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The Predicted and the Actual Stock Market Returns
What returns can we expect from the stock market?
As of today, the Total Market Index is at $ 20427.9 billion. which is about 115.4% of the last reported GDP. The US stock market is positioned for an average annualized return of 1.2%. estimated from the historical valuations of the stock market. This includes the returns from the dividends, currently yielding at 2.07%.
As pointed by Warren Buffett. the percentage of total market cap (TMC) relative to the US GNP is “probably the best single measure of where valuations stand at any given moment.”
Over the long term, the returns from stock market are determined by these factors:
1. Interest rate
Interest rates “act on financial valuations the way gravity acts on matter: The higher the rate, the greater the downward pull. That's because the rates of return that investors need from any kind of investment are directly tied to the risk-free rate that they can earn from government securities. So if the government rate rises, the prices of all other investments must adjust downward, to a level that brings their expected rates of return into line. Conversely, if government interest rates fall, the move pushes the prices of all other investments upward.”—Warren Buffett
2. Long Term Growth of Corporate Profitability
Over the long term, corporate profitability reverts to
its long term-trend, which is around 6%. During recessions, corporate profit margins shrink, and during economic growth periods, corporate profit margins expand. However, long-term growth of corporate profitability is close to long-term economic growth. The size of the US economy is measured by Gross National Product (GNP). Although GNP is different from GDP (gross domestic product ), the two numbers have always been within 1% of each other. For the purpose of calculation, GDP is used here. The U.S. GDP since 1970 is represented by the green line in the first of the three charts to the right.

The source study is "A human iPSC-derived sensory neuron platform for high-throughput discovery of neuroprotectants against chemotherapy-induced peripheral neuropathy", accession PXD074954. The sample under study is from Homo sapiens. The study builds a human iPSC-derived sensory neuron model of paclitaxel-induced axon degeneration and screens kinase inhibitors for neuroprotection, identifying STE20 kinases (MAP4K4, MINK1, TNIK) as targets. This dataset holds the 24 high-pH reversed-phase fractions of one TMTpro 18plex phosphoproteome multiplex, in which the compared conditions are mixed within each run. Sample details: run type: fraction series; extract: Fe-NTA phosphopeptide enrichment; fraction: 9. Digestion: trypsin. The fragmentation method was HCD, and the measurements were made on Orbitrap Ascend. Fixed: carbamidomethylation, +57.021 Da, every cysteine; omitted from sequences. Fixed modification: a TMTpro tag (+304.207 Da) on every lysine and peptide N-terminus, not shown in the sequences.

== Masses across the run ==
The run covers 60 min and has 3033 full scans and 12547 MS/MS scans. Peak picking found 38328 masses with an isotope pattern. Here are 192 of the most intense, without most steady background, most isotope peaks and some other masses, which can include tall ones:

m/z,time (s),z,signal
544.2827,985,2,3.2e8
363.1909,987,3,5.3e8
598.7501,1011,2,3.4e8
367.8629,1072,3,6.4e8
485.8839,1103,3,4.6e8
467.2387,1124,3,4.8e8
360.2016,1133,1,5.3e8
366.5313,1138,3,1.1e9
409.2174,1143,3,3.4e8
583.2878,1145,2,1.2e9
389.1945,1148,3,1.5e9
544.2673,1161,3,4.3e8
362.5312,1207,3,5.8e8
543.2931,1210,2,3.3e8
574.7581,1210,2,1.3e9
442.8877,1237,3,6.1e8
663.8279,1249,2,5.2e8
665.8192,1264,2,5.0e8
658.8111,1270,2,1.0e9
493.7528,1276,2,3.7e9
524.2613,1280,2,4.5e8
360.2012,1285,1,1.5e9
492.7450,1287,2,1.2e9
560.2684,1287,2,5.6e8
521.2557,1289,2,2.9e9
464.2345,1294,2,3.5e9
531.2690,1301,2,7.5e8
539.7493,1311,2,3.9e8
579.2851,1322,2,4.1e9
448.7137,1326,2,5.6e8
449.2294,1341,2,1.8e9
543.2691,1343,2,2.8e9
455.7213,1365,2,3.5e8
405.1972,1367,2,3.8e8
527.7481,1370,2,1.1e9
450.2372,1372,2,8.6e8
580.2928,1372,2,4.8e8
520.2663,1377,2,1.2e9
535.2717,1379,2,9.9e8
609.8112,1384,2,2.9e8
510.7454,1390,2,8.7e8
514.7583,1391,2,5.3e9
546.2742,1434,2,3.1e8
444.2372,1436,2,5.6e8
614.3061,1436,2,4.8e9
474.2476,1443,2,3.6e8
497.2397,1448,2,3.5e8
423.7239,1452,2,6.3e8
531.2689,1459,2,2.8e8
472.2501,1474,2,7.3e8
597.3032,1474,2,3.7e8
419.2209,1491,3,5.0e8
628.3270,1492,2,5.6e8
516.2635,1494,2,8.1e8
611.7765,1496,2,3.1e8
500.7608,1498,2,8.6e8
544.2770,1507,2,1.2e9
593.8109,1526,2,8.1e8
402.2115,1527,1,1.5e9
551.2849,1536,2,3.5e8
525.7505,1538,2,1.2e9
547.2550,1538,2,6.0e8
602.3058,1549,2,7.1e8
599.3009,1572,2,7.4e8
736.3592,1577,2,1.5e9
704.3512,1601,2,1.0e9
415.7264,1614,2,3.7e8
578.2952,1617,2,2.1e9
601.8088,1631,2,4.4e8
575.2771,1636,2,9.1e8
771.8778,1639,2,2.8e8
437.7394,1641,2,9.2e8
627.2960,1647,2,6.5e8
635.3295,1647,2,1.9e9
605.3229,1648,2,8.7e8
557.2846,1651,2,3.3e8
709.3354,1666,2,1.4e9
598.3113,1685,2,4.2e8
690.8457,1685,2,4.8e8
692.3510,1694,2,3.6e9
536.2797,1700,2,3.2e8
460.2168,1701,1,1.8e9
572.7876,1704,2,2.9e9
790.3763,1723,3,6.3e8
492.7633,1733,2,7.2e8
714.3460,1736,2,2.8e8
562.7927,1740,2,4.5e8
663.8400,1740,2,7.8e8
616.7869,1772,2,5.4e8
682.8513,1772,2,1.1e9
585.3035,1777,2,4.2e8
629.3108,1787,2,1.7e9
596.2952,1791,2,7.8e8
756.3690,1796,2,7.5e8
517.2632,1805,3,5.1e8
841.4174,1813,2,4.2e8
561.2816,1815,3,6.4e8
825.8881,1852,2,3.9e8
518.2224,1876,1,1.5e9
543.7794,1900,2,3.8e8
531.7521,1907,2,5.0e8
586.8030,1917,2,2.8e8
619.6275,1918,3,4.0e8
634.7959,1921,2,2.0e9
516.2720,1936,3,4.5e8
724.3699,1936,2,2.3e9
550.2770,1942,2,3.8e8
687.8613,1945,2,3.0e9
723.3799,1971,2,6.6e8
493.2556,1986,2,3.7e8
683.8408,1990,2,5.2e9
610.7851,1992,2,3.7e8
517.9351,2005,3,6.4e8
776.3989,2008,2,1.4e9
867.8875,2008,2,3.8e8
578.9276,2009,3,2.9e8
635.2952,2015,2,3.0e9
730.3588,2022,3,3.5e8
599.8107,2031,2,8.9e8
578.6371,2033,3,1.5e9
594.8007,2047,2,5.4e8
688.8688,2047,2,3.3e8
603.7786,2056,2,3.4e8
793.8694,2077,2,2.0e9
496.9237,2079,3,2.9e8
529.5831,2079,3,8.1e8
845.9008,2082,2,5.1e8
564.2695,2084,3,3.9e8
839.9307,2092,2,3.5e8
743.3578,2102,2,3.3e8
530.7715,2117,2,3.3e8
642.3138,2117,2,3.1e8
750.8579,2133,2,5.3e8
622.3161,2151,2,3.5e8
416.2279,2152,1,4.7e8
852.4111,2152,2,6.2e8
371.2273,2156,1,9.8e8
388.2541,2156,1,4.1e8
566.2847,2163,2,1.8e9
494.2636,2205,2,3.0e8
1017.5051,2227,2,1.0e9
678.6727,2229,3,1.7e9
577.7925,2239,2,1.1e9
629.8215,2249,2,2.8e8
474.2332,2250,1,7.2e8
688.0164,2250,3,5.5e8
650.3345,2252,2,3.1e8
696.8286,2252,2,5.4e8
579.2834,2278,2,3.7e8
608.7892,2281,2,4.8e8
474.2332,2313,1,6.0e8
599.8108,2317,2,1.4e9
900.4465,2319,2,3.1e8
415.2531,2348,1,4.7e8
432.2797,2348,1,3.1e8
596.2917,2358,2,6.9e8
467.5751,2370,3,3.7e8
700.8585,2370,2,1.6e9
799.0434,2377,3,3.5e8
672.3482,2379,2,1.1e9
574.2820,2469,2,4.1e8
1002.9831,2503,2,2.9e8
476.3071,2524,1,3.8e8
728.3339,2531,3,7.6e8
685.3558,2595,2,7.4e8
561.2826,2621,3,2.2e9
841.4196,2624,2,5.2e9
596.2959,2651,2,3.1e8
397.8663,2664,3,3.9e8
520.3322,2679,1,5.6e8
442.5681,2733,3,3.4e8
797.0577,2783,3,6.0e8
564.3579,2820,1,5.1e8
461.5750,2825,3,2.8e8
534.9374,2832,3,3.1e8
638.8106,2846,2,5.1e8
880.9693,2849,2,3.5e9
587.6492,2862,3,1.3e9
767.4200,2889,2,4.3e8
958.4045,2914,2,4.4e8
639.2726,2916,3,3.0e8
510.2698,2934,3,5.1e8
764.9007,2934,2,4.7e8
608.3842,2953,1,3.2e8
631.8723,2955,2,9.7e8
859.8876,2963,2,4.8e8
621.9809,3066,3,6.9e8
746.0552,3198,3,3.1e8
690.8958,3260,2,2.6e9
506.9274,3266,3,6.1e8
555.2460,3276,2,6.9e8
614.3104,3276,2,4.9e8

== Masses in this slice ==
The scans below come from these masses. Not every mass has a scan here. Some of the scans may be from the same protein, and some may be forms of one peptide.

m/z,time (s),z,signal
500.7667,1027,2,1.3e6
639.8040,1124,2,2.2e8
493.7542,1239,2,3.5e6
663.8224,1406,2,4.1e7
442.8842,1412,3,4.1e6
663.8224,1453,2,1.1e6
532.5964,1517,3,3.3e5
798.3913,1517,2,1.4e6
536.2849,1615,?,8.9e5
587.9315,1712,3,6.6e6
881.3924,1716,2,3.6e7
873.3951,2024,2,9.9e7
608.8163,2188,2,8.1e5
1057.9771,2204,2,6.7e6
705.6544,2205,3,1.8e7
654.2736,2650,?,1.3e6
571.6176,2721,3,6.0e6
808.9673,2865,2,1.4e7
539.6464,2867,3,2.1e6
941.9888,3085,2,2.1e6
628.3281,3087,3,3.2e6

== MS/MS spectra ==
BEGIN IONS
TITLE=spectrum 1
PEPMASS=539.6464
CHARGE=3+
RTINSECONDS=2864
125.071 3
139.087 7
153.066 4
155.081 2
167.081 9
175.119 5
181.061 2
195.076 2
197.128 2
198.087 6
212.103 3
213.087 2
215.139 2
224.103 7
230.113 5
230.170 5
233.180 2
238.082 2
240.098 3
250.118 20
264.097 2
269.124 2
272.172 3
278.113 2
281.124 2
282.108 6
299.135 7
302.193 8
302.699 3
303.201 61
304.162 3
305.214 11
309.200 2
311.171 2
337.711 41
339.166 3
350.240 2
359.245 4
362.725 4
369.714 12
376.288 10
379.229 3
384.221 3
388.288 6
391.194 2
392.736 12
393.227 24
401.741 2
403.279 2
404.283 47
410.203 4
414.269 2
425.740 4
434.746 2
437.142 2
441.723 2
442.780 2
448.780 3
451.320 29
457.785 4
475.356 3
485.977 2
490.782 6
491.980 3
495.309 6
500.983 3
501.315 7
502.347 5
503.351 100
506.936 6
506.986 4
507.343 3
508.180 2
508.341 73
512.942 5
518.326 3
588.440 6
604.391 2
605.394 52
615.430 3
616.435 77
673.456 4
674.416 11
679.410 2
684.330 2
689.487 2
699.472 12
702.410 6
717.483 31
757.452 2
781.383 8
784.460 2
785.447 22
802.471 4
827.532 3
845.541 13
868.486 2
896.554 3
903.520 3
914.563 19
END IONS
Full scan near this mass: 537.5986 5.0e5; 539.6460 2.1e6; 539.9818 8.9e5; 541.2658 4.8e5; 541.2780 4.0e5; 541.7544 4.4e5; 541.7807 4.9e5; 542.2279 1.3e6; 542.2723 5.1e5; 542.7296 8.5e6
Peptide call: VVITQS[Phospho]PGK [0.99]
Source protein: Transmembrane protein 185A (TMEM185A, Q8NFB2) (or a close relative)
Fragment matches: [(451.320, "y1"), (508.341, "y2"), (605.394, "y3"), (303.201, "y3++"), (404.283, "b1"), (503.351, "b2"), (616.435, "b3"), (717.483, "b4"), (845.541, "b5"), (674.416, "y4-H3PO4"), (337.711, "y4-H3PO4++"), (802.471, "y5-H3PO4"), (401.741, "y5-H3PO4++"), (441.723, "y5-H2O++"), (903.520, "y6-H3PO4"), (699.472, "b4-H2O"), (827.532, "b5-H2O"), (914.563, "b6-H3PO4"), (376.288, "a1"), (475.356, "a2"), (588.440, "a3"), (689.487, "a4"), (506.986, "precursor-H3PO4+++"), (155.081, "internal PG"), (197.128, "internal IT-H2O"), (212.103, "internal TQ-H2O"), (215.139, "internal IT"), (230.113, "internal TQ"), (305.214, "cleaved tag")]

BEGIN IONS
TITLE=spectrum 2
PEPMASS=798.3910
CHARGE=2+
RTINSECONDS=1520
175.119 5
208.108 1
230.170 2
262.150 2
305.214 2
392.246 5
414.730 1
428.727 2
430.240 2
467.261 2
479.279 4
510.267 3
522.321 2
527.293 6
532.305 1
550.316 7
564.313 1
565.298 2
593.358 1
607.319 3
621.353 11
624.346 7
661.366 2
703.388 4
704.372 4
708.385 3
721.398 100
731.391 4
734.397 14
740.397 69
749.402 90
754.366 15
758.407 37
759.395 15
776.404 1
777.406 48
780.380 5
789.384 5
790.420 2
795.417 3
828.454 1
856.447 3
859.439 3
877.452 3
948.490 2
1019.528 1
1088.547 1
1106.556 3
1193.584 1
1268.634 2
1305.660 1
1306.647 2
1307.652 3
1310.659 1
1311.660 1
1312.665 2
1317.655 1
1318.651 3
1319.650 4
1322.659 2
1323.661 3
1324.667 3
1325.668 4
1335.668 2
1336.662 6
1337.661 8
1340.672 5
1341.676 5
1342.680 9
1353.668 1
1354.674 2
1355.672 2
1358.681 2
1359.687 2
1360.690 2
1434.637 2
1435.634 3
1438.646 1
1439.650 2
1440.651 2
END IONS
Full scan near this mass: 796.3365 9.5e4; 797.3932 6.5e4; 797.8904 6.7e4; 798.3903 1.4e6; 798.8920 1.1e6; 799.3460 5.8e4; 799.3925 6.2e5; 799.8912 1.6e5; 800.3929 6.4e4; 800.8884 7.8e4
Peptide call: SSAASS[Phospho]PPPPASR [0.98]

3. Market Valuations
Over the long run, stock market valuation reverts to its mean. A higher current valuation certainly correlates with lower long-term returns in the future. On the other hand, a lower current valuation level correlates with a higher long-term return. The total market valuation is measured by the ratio of total market cap (TMC) to GNP -- the equation representing Warren Buffett's "best single measure". This ratio since 1970 is shown in the second chart to the right. Gurufocus.com calculates and updates this ratio daily. As of 08/26/2015. this ratio is 115.4% .
We can see that, during the past four decades, the TMC/GNP ratio has varied within a very wide range. The lowest point was about 35% in the previous deep recession of 1982, while the highest point was 148% during the tech bubble in 2000. The market went from extremely undervalued in 1982 to extremely overvalued in 2000.
Based on these historical valuations, we have divided market valuation into five zones: